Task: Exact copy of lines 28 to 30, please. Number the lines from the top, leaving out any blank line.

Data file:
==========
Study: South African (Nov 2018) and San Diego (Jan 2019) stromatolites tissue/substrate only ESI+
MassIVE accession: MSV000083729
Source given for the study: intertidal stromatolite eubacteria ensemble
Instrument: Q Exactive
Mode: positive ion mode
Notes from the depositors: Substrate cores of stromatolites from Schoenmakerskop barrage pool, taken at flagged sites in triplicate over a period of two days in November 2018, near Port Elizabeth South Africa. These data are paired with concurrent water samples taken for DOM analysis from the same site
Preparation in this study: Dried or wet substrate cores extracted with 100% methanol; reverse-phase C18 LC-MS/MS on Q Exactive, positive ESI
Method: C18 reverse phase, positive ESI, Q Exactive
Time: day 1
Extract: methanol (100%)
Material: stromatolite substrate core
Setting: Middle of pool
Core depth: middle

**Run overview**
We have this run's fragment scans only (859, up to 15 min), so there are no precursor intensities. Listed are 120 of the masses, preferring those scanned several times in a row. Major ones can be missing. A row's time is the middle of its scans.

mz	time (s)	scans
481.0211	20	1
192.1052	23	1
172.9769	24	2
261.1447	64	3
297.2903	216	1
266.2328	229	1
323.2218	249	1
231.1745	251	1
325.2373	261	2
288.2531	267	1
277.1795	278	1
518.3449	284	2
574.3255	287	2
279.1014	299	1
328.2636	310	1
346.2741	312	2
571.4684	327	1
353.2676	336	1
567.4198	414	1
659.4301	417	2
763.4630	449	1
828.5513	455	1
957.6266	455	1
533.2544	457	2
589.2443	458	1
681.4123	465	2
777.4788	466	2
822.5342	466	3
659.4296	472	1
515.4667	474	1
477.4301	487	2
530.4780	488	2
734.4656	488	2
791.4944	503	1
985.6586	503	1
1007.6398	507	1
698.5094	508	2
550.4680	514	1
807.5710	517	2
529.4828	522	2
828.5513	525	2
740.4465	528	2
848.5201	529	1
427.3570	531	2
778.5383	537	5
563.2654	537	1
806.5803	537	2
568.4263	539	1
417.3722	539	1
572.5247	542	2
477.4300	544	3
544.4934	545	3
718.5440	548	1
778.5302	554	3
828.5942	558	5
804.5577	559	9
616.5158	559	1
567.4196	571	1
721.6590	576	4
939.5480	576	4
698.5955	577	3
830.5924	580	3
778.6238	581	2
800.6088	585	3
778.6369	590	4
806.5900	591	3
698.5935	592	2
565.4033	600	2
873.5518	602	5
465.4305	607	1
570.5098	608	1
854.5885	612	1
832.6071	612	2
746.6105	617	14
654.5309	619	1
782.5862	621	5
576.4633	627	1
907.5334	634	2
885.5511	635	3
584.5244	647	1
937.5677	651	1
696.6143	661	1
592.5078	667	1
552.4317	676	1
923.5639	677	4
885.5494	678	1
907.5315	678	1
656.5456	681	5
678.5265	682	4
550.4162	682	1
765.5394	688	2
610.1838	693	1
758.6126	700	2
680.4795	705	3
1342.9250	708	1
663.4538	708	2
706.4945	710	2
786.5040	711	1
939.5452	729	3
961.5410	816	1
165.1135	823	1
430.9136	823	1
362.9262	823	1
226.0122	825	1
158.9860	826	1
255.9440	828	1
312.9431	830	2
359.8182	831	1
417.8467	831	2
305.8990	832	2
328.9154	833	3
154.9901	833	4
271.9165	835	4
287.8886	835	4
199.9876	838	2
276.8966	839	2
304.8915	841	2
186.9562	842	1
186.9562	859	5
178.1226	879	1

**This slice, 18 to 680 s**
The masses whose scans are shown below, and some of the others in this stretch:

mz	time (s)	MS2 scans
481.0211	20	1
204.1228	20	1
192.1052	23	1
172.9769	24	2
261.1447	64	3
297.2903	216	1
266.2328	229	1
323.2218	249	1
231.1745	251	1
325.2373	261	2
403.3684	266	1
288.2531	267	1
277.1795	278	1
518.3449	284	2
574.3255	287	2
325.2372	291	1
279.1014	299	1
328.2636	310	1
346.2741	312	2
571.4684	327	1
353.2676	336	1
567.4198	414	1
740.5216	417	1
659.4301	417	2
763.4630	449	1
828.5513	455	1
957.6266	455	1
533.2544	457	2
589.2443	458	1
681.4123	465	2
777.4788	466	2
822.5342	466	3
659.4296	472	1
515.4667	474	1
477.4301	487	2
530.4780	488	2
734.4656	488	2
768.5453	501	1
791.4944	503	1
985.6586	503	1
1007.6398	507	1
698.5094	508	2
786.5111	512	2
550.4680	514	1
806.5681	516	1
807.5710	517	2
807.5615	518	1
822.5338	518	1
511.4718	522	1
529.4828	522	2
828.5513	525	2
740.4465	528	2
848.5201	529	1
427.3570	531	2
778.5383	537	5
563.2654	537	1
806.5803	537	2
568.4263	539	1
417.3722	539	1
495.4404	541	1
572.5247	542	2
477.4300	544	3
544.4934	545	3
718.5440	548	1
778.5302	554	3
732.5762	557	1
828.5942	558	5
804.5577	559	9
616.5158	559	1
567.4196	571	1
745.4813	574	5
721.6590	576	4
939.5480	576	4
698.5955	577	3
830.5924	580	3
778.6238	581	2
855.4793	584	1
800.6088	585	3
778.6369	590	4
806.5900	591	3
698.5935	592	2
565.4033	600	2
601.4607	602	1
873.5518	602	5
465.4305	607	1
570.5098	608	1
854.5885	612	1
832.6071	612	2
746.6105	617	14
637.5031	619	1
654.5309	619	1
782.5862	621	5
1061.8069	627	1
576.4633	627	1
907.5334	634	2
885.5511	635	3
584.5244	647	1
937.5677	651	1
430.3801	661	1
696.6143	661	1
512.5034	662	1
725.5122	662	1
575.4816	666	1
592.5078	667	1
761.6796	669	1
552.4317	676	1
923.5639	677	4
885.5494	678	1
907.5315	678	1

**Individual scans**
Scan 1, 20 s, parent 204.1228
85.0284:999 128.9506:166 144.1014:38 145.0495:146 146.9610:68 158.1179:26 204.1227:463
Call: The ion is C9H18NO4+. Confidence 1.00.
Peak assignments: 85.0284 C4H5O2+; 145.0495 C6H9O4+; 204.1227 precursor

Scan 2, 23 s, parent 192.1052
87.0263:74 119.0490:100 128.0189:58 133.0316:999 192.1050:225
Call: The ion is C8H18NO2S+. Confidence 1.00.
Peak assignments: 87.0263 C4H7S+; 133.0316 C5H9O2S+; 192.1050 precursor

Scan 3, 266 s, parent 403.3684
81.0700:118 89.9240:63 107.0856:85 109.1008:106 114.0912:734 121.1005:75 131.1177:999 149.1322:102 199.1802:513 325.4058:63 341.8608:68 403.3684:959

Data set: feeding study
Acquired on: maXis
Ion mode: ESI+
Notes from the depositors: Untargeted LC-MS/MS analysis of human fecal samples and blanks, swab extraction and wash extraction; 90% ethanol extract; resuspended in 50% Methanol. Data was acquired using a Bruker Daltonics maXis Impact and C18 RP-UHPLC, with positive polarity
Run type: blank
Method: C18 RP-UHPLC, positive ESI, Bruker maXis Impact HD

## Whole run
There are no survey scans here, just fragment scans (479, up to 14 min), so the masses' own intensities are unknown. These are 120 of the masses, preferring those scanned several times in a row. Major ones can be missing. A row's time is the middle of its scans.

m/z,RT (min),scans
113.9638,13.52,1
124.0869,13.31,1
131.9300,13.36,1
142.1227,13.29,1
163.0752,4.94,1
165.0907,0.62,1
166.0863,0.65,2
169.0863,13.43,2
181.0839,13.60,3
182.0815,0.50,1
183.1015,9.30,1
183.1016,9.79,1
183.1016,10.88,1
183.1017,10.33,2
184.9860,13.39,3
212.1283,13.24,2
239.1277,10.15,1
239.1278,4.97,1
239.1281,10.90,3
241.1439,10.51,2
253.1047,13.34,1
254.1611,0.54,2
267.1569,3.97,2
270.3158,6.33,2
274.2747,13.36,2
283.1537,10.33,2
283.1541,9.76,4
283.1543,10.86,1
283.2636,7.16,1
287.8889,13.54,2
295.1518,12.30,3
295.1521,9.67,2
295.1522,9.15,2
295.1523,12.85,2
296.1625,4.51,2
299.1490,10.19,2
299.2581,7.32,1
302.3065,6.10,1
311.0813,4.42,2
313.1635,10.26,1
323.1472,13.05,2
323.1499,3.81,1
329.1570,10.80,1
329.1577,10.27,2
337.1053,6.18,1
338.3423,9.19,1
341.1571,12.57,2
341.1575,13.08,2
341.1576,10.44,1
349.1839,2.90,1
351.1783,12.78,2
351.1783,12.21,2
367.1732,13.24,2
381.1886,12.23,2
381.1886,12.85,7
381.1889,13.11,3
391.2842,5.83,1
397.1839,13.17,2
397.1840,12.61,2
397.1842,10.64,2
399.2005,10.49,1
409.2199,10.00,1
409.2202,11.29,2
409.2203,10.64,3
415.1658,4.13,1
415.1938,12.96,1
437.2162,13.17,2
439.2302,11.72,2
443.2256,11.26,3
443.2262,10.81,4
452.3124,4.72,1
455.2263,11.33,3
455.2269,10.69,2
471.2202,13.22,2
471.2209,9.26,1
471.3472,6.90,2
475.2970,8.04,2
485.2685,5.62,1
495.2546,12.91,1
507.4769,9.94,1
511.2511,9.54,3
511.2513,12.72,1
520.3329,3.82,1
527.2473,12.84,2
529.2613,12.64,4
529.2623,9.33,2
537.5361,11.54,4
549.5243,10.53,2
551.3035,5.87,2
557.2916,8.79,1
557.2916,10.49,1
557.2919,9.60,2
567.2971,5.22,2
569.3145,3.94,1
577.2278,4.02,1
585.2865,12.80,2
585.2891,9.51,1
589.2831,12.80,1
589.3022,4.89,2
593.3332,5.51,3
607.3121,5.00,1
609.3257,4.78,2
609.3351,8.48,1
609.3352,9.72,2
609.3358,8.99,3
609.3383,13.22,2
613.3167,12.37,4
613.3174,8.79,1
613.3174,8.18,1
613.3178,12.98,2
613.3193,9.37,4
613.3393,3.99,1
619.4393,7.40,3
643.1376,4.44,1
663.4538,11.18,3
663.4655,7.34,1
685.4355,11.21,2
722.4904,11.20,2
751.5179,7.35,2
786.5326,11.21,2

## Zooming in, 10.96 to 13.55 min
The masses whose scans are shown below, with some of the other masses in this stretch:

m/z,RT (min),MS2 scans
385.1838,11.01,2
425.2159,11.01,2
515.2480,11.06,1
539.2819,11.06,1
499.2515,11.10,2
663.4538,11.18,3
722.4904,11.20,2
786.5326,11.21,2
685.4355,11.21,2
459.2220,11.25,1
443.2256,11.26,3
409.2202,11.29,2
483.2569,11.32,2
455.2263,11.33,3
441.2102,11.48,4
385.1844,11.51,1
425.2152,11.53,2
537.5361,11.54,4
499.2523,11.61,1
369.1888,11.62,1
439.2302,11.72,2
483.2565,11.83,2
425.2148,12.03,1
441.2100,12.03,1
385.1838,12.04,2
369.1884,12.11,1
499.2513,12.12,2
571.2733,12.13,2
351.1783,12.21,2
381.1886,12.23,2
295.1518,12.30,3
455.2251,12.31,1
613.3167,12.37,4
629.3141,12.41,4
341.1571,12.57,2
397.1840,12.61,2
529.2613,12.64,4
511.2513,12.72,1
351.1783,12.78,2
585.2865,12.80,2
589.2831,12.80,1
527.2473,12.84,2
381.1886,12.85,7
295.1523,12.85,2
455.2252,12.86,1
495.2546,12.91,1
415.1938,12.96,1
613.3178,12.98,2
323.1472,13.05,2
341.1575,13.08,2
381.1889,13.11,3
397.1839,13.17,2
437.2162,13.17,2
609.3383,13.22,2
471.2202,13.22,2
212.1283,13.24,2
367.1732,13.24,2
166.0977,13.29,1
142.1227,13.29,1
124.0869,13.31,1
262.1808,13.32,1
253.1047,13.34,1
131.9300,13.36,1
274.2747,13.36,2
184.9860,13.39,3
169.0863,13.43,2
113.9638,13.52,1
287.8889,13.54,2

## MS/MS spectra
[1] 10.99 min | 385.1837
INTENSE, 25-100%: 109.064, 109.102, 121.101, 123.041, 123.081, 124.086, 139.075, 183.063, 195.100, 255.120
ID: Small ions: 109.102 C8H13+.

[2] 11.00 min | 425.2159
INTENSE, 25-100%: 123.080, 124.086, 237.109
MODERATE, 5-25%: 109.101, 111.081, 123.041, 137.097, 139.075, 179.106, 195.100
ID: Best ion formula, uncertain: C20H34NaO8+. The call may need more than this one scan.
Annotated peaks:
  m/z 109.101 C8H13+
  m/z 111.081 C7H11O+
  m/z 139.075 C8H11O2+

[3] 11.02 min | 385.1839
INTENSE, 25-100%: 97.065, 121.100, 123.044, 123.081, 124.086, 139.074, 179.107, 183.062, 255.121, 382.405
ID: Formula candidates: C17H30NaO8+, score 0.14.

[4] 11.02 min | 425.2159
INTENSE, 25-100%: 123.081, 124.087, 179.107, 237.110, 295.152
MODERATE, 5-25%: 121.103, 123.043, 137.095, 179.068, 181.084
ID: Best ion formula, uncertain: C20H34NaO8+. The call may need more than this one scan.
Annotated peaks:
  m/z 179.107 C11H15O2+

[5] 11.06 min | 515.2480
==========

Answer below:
518.3449	284	2
574.3255	287	2
279.1014	299	1